• It is a false current choice Mr. Pearlstein presents because Congress already made that fundamental policy choice for the FCC in 1996 in almost unanimously supporting competition policy over a”tightly regulated” market.
    • And after 15 years of spectacular competition policy success, which has enabled the Internet, broadband and other innovations to flourish, there is scant evidence or justification to warrant reversing Congress’ bi-partisan wisdom and success. 

With all due respect to Mr. Pearlstein, the choice the AT&T/T-Mobile transaction presents is not to regulate more or regulate even more — that more-regulation-myopic-frame ignores the real and wildly successful choice that Congress made in 1996 and still strongly supports, which is choosing competition policy over Government economic regulation.

  • The real danger of over-regulating competition is that the FCC imagines that it is somehow better at promoting innovation, competition, and economic growth than the market is.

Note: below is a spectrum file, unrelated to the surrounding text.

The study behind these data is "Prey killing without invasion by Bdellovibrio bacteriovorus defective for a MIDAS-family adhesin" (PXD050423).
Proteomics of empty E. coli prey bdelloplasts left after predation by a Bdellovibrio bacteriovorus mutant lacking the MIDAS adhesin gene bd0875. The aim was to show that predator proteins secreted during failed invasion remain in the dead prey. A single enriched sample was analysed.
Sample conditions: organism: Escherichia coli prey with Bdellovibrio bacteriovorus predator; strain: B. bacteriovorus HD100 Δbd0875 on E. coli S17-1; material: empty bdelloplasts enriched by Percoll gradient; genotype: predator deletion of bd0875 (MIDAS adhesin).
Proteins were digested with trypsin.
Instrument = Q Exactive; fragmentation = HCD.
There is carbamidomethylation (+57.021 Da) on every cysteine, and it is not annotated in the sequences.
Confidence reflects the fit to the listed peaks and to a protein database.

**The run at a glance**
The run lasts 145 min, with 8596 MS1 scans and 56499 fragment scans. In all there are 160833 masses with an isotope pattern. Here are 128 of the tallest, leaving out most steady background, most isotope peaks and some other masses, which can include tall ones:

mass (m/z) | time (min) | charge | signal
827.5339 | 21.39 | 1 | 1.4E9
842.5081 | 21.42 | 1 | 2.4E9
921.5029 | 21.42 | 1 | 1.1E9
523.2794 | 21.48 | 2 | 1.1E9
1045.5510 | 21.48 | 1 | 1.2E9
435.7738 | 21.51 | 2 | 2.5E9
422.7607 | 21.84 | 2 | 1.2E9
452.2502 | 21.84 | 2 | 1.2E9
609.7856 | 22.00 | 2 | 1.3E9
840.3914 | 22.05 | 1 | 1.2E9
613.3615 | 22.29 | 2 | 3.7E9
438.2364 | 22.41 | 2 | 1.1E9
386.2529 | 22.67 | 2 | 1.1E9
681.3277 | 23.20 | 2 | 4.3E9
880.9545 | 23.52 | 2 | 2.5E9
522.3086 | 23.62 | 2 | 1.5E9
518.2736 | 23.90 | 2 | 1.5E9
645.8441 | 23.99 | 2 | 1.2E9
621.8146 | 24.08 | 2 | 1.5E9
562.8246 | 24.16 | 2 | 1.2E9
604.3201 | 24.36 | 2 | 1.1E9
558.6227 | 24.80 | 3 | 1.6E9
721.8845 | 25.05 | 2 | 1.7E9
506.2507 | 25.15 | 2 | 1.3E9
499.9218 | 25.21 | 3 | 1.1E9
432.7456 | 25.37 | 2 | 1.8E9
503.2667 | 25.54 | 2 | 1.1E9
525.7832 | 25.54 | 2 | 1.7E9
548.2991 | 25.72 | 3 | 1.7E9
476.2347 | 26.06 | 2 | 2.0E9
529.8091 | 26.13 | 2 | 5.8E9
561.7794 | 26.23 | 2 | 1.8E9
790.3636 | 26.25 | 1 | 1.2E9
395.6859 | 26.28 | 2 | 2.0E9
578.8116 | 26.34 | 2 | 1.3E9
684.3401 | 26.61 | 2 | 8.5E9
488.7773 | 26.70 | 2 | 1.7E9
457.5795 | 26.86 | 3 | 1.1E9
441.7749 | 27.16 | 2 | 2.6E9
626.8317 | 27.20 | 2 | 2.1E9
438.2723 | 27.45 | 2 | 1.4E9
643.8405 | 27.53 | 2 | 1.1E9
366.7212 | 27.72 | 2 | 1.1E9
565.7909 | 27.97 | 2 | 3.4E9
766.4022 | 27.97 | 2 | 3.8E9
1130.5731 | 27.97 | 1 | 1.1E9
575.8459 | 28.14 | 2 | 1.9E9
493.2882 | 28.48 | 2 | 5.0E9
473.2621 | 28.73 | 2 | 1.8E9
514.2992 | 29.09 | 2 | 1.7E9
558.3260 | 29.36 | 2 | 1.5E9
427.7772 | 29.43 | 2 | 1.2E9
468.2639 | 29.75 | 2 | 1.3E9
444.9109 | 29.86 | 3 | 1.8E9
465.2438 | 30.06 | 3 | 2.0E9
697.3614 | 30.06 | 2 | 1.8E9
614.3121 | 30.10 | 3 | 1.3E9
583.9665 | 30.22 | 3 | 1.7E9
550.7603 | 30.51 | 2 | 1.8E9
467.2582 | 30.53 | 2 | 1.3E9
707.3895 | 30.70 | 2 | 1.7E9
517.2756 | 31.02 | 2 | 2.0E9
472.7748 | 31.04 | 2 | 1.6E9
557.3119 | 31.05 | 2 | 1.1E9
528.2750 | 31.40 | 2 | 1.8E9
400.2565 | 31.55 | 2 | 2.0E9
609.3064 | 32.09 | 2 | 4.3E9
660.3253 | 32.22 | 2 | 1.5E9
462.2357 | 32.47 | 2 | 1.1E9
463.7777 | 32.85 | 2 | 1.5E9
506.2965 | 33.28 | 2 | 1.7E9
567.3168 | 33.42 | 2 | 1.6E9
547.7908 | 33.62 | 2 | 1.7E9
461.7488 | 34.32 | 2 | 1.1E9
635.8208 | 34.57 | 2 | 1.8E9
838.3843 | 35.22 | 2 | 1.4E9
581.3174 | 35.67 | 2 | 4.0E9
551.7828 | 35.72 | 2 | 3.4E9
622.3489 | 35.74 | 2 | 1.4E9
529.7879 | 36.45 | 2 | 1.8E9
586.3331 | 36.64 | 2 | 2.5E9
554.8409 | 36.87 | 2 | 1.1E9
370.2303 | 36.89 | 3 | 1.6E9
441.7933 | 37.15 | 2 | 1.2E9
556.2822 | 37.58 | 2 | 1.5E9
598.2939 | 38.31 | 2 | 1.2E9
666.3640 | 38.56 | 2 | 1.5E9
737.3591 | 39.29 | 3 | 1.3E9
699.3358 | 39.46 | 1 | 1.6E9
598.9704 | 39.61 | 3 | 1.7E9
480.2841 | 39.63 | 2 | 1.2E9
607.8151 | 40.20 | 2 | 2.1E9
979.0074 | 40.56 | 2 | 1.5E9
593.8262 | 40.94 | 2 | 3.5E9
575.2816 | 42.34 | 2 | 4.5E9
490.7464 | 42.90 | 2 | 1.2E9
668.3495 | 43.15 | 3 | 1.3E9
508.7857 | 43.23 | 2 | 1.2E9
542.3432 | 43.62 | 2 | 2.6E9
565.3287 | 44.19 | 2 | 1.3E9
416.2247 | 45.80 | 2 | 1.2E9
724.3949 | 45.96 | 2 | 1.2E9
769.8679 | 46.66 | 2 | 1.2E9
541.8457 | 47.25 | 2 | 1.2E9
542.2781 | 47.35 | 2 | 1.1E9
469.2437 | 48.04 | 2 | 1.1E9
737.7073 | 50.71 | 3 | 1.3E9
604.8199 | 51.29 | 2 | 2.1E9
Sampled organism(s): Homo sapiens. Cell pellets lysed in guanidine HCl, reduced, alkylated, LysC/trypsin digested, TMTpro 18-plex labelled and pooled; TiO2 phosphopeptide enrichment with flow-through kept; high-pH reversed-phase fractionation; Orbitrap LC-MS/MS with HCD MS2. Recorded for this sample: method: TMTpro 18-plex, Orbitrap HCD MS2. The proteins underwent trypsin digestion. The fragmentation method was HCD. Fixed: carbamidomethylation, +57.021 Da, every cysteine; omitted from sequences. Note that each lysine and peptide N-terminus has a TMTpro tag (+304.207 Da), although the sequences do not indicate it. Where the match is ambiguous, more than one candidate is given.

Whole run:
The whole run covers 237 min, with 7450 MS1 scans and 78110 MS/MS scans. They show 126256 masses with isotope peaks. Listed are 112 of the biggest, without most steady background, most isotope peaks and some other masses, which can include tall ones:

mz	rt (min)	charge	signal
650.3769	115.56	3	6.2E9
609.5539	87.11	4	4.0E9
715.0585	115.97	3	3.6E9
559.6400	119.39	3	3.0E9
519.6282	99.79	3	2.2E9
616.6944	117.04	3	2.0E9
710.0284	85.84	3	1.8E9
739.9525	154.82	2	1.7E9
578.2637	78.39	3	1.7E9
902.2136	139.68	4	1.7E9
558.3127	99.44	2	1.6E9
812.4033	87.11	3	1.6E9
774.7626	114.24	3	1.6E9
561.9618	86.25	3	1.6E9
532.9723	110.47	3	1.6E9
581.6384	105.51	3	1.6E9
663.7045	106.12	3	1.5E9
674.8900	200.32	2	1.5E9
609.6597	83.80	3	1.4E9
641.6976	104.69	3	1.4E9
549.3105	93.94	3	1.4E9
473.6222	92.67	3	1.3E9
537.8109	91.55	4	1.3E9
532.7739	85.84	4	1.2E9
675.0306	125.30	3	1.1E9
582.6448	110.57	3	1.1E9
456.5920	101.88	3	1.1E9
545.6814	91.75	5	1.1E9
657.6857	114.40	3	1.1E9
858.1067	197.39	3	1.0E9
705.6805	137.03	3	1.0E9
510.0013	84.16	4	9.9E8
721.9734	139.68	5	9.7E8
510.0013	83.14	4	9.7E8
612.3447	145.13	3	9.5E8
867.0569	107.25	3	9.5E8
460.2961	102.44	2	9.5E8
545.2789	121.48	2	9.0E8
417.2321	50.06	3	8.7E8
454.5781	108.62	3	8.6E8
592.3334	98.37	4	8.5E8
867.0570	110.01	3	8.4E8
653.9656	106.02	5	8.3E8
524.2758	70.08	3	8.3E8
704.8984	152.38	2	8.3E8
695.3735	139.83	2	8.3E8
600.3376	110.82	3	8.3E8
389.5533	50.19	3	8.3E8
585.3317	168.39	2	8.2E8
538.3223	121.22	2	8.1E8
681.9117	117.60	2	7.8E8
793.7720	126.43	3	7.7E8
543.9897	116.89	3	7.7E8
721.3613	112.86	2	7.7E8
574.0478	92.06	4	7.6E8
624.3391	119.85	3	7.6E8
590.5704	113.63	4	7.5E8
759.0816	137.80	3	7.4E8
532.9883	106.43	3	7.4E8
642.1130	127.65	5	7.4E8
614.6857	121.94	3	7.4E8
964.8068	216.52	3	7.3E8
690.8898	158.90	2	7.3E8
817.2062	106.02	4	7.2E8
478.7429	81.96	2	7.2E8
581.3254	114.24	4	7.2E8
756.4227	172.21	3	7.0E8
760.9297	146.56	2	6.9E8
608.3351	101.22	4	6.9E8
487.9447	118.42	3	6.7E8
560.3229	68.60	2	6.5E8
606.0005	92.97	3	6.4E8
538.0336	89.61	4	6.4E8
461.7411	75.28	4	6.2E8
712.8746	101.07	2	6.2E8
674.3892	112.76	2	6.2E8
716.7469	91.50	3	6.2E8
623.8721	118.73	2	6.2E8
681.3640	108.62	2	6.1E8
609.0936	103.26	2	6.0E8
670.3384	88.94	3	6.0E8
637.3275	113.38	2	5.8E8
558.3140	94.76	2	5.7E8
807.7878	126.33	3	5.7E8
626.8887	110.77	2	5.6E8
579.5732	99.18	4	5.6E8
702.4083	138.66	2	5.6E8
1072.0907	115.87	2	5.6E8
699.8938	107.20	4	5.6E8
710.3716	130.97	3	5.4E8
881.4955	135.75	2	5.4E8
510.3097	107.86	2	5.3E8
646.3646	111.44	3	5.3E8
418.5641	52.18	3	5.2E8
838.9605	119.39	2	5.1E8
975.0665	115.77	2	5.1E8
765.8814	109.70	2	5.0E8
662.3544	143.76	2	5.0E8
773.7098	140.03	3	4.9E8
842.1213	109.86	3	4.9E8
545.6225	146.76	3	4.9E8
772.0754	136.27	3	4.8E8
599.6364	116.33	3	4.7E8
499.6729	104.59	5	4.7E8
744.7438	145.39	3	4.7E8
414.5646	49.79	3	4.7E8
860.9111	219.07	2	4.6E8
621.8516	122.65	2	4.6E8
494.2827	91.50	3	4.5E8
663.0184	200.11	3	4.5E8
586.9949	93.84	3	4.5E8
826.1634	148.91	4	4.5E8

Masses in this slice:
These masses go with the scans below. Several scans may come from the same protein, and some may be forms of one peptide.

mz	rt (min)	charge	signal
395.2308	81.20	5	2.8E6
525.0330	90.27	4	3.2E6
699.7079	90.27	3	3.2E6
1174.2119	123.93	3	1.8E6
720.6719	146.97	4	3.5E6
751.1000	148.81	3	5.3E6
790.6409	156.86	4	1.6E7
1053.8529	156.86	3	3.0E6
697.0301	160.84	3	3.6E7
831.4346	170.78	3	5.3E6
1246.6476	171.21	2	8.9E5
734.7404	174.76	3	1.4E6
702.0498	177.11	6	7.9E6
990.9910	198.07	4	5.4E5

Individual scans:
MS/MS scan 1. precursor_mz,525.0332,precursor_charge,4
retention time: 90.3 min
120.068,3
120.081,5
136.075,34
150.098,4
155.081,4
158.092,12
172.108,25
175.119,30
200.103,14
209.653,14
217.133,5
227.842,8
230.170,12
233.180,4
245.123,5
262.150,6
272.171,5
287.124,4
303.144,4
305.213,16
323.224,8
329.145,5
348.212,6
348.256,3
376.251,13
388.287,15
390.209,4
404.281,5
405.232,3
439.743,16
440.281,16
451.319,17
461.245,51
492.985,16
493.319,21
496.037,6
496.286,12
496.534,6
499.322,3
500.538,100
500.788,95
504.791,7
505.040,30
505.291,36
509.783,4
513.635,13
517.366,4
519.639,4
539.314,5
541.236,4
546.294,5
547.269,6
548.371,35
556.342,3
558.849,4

The bottom line conceit — that the FCC can produce more innovation via regulation than the market can by having competing suppliers vie for consumers’ demands — is the presumption that regulators can centrally plan a better path for consumers than consumers can competitively choose for themselves.


The FCC’s Open Internet Order is even more likely to be overturned in court than before because the FCC’s extraordinary delay in publishing its December net neutrality regulations has oddly moved the FCC’s April Data Roaming Order to the front of the line of cases challenging the FCC’s overall legal authority to regulate broadband.

  • (The April 7 Data Roaming Order was published in the Federal Register 29 days after the decision; the December 21 Open Internet Order may not be published until late summer or fall, 7-9 months after the decision, per Politico’s Morning Tech.)

Consequently both cases are now more likely to be heard in the FCC-unfriendly D.C. Circuit Court of Appeals.